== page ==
TV Needs More Lady Creators

When I first read the "101 Best Written TV Series" list compiled by the Writers' Guild of America on Sunday, I knew better than to expect many women on the list. Because this is Hollywood, and a list like this is just one more way in which women are underrepresented in the industry. Sure, there are tons and tons of actresses, but female writers are few and far between. (Trust me, as a hopeful television writer myself, I see things. And they're mostly white dude things in this business of show.) Show me one gal who writes on a television show and I'll show you the 13 or so twentysomething nerdy white dudes who make up the rest of a writing staff (generally speaking, natch). But the list did prove to me a thing or two: Mainly that there needs to be way more women making television, because they're actually really fucking good at it.

There are women — Impressive ones! Inspirational ones! Odds-beaters! Nerds! Beauties and brawnies! — that made the list, including Tina Fey for 30 Rock (No. 21), Jess Oppenheimer and Madelyn Pugh for I Love Lucy (No. 12), Anne Beatts and Rosie Michaels for the first season of Saturday Night Live (No. 25), Roseanne Barr for Roseanne (No. 71), and even Candace Bushnell, whose book was turned into the show Sex and the City (No. 39). All in all, there are 32 women on this list out of 300 names total — not too shabby when you consider how far women writers have come in the industry, but still only hovering around 10 percent. Granted, if the list included the names of all the women who've written on the shows, that number would certainly balloon. (Mad Men's writing staff, for example, is chock-a-block with ladies.) But when you look at the number of women who were show creators, the number dwindles dramatically. Which is a shame, because women are writing some of the best television out there.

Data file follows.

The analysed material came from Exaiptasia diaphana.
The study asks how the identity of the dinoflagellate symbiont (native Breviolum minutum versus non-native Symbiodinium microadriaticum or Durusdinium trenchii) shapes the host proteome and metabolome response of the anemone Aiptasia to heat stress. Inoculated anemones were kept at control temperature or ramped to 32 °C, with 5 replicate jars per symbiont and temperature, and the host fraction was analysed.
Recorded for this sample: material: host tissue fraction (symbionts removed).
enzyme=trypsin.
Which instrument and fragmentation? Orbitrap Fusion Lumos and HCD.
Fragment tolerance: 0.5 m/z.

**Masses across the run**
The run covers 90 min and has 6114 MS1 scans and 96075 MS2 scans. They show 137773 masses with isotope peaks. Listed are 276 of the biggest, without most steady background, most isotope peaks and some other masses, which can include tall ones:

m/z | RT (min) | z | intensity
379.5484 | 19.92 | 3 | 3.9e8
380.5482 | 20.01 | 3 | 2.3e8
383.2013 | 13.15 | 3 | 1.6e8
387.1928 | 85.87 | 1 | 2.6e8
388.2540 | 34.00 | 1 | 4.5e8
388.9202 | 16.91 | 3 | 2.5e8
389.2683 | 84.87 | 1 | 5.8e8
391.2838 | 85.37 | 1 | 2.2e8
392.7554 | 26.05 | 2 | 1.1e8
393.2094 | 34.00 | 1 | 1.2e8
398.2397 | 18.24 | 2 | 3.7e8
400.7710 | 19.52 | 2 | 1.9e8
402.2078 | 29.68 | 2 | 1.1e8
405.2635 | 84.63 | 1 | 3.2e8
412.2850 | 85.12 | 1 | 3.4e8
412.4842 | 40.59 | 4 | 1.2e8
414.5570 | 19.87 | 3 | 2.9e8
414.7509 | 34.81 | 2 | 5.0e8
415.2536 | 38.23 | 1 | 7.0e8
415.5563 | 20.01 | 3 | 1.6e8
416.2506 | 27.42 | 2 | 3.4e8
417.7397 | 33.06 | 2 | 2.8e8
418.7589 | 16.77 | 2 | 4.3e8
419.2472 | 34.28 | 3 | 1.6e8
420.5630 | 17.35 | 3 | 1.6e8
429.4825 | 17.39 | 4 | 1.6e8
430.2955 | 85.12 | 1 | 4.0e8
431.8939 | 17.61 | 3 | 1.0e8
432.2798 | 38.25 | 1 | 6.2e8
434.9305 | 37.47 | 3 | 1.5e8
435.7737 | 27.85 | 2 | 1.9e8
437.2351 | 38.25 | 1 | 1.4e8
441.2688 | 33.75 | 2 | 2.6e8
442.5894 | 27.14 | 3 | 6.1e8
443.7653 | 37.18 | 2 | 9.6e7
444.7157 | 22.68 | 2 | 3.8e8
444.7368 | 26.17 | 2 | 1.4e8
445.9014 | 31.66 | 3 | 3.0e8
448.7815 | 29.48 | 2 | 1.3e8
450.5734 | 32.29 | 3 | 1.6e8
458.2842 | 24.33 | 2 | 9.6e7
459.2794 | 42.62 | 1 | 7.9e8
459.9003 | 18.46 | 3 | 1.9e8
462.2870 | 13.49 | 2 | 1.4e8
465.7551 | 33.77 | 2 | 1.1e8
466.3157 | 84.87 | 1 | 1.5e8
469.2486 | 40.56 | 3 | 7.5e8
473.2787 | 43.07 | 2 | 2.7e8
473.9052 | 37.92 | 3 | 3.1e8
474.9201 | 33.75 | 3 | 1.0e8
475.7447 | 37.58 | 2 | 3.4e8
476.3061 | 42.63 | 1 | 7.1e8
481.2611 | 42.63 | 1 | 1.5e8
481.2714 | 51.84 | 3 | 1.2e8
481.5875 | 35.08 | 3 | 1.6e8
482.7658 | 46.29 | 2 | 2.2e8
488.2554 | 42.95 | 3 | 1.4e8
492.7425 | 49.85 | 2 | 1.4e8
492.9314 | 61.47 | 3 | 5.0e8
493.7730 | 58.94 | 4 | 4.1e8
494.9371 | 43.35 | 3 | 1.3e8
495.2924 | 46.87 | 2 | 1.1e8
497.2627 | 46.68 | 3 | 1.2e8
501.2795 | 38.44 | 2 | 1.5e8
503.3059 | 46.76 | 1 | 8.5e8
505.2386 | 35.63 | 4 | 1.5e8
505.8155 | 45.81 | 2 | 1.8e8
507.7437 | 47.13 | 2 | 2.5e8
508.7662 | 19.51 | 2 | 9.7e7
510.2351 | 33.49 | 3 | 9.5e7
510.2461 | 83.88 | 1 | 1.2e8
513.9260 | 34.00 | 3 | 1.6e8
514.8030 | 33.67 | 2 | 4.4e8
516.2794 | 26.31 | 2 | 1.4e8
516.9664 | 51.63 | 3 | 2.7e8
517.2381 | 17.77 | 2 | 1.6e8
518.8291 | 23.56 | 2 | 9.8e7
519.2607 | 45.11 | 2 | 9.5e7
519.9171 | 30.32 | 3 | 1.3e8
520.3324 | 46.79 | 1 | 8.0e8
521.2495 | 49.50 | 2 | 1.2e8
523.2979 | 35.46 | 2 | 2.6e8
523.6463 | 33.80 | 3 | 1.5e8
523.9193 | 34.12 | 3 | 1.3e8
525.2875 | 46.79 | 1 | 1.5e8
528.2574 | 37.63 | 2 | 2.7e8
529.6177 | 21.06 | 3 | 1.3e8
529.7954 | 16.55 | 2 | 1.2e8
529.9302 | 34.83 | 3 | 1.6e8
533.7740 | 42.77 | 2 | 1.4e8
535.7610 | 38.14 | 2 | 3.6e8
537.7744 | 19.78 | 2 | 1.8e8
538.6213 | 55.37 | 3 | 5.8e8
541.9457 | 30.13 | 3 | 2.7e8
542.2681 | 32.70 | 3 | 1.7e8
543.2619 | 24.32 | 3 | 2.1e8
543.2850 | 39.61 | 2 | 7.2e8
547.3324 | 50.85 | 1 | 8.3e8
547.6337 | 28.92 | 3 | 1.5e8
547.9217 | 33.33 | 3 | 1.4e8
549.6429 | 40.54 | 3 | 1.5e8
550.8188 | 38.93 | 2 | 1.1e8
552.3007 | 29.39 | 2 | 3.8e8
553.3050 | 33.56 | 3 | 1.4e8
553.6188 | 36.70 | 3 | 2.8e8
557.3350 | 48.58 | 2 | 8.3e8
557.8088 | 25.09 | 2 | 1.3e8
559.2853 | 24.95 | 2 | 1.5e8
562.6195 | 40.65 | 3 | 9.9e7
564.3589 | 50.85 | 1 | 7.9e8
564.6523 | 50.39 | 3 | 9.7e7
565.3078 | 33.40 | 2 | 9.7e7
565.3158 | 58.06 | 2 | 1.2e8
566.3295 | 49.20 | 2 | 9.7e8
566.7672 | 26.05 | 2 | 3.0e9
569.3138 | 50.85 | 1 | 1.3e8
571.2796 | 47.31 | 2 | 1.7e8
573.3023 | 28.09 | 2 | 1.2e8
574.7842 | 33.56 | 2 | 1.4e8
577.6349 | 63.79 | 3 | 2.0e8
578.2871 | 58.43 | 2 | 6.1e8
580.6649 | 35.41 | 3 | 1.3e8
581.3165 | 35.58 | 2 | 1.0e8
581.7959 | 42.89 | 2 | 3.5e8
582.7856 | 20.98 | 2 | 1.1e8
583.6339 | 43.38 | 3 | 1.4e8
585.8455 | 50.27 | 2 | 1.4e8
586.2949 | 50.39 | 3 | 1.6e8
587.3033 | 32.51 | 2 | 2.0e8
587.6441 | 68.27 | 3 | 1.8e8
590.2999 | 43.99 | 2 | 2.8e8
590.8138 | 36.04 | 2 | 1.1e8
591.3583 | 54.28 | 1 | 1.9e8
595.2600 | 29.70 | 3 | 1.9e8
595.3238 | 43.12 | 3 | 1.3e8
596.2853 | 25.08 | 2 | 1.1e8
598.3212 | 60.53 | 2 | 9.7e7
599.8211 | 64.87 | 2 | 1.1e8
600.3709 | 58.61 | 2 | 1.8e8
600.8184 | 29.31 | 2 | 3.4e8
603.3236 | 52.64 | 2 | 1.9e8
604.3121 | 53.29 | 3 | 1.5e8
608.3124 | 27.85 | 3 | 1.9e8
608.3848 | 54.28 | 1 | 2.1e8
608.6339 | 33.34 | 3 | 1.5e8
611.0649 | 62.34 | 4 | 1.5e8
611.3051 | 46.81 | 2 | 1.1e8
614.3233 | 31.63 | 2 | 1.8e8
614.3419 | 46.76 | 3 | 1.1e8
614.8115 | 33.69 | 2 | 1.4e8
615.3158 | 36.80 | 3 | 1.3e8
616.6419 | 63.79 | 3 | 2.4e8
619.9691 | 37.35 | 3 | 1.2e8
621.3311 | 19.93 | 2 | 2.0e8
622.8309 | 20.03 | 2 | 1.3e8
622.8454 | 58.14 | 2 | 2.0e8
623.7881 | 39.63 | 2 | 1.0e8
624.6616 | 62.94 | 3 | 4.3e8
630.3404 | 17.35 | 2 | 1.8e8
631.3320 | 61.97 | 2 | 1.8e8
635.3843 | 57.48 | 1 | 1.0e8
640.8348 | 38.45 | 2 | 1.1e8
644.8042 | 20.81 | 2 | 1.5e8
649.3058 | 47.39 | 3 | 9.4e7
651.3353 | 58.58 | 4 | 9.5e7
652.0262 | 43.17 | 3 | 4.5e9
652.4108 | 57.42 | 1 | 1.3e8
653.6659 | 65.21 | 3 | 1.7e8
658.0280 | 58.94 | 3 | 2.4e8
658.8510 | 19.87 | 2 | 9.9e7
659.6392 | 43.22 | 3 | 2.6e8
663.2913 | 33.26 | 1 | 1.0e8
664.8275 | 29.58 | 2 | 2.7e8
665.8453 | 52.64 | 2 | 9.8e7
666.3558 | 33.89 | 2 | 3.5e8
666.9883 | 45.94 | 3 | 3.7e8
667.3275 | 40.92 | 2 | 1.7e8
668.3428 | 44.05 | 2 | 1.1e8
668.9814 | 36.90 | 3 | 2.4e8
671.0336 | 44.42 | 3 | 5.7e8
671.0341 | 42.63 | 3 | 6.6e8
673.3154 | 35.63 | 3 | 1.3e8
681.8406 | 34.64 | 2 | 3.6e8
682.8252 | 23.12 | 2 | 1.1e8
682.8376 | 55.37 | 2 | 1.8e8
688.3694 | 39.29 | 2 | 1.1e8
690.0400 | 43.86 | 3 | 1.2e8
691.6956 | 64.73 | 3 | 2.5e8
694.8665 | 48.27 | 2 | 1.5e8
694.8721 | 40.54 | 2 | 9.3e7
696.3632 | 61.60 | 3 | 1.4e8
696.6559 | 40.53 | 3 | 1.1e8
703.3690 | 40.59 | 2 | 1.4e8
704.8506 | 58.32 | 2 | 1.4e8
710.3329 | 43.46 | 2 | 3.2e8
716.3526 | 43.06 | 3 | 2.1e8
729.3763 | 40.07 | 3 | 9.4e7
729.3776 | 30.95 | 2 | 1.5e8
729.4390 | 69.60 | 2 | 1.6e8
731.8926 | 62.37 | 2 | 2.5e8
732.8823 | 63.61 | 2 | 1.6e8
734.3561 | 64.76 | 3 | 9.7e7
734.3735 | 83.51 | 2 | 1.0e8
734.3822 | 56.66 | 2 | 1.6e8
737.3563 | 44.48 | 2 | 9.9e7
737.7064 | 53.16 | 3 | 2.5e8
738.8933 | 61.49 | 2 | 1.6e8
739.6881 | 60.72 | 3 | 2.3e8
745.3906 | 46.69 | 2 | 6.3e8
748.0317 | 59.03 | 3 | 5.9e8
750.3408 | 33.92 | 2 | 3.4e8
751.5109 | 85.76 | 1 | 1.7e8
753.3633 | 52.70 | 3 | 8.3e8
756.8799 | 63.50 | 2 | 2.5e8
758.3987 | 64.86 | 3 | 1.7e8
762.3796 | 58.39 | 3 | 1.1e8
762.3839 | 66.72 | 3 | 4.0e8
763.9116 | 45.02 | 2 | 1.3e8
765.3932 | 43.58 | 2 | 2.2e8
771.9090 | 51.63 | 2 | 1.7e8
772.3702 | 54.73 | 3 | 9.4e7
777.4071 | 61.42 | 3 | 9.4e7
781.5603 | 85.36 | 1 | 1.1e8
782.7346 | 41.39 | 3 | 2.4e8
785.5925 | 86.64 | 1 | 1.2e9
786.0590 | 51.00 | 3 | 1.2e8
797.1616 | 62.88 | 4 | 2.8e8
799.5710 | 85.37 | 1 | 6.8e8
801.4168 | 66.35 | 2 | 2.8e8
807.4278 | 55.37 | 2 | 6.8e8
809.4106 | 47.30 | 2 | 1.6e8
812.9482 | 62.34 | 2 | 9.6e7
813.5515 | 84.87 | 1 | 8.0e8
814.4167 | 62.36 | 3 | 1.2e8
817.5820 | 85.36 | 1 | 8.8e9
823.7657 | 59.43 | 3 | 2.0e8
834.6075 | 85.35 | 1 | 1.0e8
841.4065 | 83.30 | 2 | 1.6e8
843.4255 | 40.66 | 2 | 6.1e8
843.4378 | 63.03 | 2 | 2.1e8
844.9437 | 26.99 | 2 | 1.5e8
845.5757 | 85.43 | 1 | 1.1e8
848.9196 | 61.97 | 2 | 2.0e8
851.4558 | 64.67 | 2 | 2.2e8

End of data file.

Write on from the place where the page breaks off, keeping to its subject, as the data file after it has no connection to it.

That isn't to say that the list has any glaring omissions: It's largely a fair compilation of shows that most anyone, at one time or another, has heard a friend or acquaintance or critic proclaim as "good." Seeing The Sopranos atop the list was no shocker. But what you don't see on the outset is that some of the best, most groundbreaking programs on the list — The Daily Show, I Love Lucy, 30 Rock, Roseanne, Sesame Street, The Golden Girls, Upstairs Downstairs (aka the OG Downton Abbey), and Absolutely Fabulous, just to name a few — were created by women outright. Hey ladieeeeees!

Now is the time that television fans are begging — nay, gasping — for increasingly innovative programming on television. Now is the time for writers who are unafraid to ruffle a few feathers (like that time creator Diane English pissed off Dan Quayle for because horror of horrors, Murphy Brown became a single mother, or anything Roseanne ever says) and provide a different lens under which to dissect and comment on society. We need the real emotions of Winnie Holzman's My So-Called Life, the brash and bawdy broads of Golden Girls, the give-no-shits attitude of Edina and Patsy from Absolutely Fabulous, the cutting and messed-up everywoman Liz Lemon shuffling around 30 Rock. It's a time for ladies, and ladies: It's time.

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